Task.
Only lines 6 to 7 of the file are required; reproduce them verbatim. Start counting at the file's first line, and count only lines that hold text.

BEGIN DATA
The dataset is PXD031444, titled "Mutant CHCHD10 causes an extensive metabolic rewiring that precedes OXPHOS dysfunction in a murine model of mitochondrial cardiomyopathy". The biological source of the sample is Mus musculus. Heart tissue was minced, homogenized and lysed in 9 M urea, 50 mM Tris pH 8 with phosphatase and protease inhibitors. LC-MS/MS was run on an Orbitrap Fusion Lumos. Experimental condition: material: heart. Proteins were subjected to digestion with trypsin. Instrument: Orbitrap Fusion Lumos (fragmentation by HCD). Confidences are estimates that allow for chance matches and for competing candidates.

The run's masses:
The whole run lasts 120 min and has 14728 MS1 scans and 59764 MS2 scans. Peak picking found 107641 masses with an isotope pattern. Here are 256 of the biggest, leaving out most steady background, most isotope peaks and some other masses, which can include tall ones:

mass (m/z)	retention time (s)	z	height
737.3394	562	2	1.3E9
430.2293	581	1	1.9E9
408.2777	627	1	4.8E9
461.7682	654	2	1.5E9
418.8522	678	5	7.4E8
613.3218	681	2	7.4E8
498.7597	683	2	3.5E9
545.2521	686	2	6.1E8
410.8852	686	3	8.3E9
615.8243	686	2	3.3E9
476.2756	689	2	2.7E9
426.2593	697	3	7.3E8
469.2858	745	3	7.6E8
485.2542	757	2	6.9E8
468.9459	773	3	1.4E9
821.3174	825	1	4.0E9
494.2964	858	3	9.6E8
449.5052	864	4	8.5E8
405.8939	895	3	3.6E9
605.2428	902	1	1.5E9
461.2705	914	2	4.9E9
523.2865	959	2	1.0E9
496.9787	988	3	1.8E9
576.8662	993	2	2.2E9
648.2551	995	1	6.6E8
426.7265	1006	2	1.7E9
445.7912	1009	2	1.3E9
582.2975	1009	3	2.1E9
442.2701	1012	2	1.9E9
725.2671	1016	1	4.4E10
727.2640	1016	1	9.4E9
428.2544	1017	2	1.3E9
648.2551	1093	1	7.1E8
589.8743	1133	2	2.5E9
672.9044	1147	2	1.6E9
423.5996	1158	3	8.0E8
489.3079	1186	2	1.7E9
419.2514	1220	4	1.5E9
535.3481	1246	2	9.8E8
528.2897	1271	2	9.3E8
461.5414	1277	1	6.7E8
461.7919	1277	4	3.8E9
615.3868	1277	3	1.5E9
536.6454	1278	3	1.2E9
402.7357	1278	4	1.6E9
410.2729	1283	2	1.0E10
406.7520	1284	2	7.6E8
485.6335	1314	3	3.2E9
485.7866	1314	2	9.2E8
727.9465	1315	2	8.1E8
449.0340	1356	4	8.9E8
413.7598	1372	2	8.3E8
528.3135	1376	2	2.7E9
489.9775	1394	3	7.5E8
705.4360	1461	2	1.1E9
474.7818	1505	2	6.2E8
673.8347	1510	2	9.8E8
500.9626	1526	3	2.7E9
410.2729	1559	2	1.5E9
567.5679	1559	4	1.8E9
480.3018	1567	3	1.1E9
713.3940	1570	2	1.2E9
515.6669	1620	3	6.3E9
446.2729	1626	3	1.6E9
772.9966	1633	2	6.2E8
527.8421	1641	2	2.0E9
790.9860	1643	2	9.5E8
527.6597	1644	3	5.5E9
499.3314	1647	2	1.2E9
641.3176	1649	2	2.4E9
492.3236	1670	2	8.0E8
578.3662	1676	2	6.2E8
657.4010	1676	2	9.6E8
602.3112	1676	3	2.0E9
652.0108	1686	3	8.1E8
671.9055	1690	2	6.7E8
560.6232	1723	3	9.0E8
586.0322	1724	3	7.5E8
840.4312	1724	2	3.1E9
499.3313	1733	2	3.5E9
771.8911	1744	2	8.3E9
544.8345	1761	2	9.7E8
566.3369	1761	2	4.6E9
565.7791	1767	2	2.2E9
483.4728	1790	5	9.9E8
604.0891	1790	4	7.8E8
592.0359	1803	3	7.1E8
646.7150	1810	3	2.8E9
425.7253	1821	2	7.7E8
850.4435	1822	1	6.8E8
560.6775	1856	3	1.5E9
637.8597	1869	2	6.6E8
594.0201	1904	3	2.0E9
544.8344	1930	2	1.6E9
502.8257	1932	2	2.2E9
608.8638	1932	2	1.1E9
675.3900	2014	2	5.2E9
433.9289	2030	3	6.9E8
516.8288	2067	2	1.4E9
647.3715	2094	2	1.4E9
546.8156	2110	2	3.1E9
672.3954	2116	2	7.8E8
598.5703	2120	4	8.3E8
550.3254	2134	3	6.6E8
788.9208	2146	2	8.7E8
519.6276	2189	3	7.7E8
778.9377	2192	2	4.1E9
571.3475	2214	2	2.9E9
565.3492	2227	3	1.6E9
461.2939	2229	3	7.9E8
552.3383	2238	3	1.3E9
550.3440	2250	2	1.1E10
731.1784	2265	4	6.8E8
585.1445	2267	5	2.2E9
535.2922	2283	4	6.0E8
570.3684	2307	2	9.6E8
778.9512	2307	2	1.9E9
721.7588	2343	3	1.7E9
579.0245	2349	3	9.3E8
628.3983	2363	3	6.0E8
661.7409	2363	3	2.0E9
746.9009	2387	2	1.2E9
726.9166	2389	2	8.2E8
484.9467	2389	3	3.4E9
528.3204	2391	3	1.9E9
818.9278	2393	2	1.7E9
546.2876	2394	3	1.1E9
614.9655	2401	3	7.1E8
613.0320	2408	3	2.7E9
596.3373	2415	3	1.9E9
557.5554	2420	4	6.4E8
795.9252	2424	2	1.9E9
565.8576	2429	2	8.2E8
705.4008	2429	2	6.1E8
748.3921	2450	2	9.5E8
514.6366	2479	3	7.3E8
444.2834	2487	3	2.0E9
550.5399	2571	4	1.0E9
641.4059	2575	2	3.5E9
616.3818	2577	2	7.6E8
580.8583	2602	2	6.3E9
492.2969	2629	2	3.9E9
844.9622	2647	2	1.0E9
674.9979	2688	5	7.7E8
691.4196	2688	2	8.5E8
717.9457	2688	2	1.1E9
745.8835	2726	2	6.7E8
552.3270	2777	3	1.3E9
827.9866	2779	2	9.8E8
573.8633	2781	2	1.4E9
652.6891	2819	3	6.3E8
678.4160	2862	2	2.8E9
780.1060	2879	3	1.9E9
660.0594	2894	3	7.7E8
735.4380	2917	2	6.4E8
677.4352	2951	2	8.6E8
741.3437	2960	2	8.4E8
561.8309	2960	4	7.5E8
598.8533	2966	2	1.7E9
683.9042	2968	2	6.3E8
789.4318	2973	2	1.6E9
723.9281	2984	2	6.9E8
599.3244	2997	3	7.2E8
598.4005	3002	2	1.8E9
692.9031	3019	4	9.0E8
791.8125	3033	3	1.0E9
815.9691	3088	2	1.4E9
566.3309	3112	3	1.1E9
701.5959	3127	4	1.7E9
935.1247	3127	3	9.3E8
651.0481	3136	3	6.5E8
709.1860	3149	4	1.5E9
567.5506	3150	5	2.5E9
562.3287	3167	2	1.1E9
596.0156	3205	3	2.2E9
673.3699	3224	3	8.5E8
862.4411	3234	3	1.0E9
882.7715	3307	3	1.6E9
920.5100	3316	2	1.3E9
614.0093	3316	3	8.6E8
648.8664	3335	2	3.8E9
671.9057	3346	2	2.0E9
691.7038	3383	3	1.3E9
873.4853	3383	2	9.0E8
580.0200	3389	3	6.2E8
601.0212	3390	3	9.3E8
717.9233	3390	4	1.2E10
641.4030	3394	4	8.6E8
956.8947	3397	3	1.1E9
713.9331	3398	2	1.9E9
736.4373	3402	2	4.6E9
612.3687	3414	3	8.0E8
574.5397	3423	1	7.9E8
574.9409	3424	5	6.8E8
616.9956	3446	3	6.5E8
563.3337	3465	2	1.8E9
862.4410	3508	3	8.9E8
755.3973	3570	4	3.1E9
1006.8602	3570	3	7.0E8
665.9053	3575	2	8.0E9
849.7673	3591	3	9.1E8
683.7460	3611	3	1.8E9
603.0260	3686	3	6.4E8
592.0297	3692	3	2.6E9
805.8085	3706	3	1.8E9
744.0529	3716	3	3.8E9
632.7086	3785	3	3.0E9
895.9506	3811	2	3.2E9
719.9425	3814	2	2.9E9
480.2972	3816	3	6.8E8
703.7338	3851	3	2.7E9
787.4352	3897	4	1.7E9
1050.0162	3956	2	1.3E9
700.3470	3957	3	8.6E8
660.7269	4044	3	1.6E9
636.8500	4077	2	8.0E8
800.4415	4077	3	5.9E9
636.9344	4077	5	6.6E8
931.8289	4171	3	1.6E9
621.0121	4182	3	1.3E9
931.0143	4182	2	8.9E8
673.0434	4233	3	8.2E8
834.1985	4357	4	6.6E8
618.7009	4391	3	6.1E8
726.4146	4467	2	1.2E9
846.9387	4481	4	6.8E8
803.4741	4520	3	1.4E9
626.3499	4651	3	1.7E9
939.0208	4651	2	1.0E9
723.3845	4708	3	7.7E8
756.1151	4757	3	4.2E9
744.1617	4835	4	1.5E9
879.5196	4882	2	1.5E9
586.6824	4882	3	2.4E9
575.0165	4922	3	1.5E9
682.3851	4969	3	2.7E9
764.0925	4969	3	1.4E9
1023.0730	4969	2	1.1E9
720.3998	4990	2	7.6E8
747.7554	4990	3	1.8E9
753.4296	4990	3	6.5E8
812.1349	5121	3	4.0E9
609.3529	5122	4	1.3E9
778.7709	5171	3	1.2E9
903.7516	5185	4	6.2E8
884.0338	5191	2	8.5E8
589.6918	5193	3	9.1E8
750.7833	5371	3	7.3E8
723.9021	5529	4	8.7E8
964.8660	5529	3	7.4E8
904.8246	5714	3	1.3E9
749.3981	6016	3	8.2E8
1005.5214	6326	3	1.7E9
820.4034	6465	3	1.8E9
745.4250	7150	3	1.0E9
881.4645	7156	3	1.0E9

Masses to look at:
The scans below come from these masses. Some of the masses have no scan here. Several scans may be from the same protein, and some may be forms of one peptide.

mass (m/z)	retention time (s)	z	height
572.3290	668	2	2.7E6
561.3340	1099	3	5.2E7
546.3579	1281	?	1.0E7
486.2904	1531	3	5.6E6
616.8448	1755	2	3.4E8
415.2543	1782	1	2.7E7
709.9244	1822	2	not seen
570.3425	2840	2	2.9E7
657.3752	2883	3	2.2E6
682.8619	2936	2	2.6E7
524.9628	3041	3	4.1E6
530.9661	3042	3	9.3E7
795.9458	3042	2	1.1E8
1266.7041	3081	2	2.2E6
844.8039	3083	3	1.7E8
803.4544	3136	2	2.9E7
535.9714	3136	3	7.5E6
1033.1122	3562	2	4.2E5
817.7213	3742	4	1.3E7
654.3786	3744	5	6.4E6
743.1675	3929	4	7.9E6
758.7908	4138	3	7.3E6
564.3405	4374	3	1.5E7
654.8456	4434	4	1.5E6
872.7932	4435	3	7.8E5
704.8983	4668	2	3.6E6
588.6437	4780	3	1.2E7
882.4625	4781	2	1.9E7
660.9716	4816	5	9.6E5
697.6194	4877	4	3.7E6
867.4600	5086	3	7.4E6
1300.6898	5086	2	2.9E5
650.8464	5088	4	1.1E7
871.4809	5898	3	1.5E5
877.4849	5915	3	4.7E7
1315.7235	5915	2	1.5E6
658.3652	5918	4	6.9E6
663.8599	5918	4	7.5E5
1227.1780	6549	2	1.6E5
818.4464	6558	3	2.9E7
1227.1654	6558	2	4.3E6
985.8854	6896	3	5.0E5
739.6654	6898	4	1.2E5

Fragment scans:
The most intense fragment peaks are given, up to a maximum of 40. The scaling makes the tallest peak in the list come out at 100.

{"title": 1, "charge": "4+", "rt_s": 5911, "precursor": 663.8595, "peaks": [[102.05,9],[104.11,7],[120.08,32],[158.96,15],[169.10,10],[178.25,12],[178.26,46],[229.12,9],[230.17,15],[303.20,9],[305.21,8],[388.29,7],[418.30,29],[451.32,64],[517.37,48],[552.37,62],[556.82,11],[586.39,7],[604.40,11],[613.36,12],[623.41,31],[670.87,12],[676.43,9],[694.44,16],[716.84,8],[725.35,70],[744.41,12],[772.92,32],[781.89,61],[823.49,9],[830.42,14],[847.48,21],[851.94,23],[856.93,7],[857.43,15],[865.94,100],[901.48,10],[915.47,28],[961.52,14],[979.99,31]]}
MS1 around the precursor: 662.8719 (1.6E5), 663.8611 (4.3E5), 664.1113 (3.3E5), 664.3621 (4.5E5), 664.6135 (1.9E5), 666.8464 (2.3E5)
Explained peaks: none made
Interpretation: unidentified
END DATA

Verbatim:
430.2293	581	1	1.9E9
408.2777	627	1	4.8E9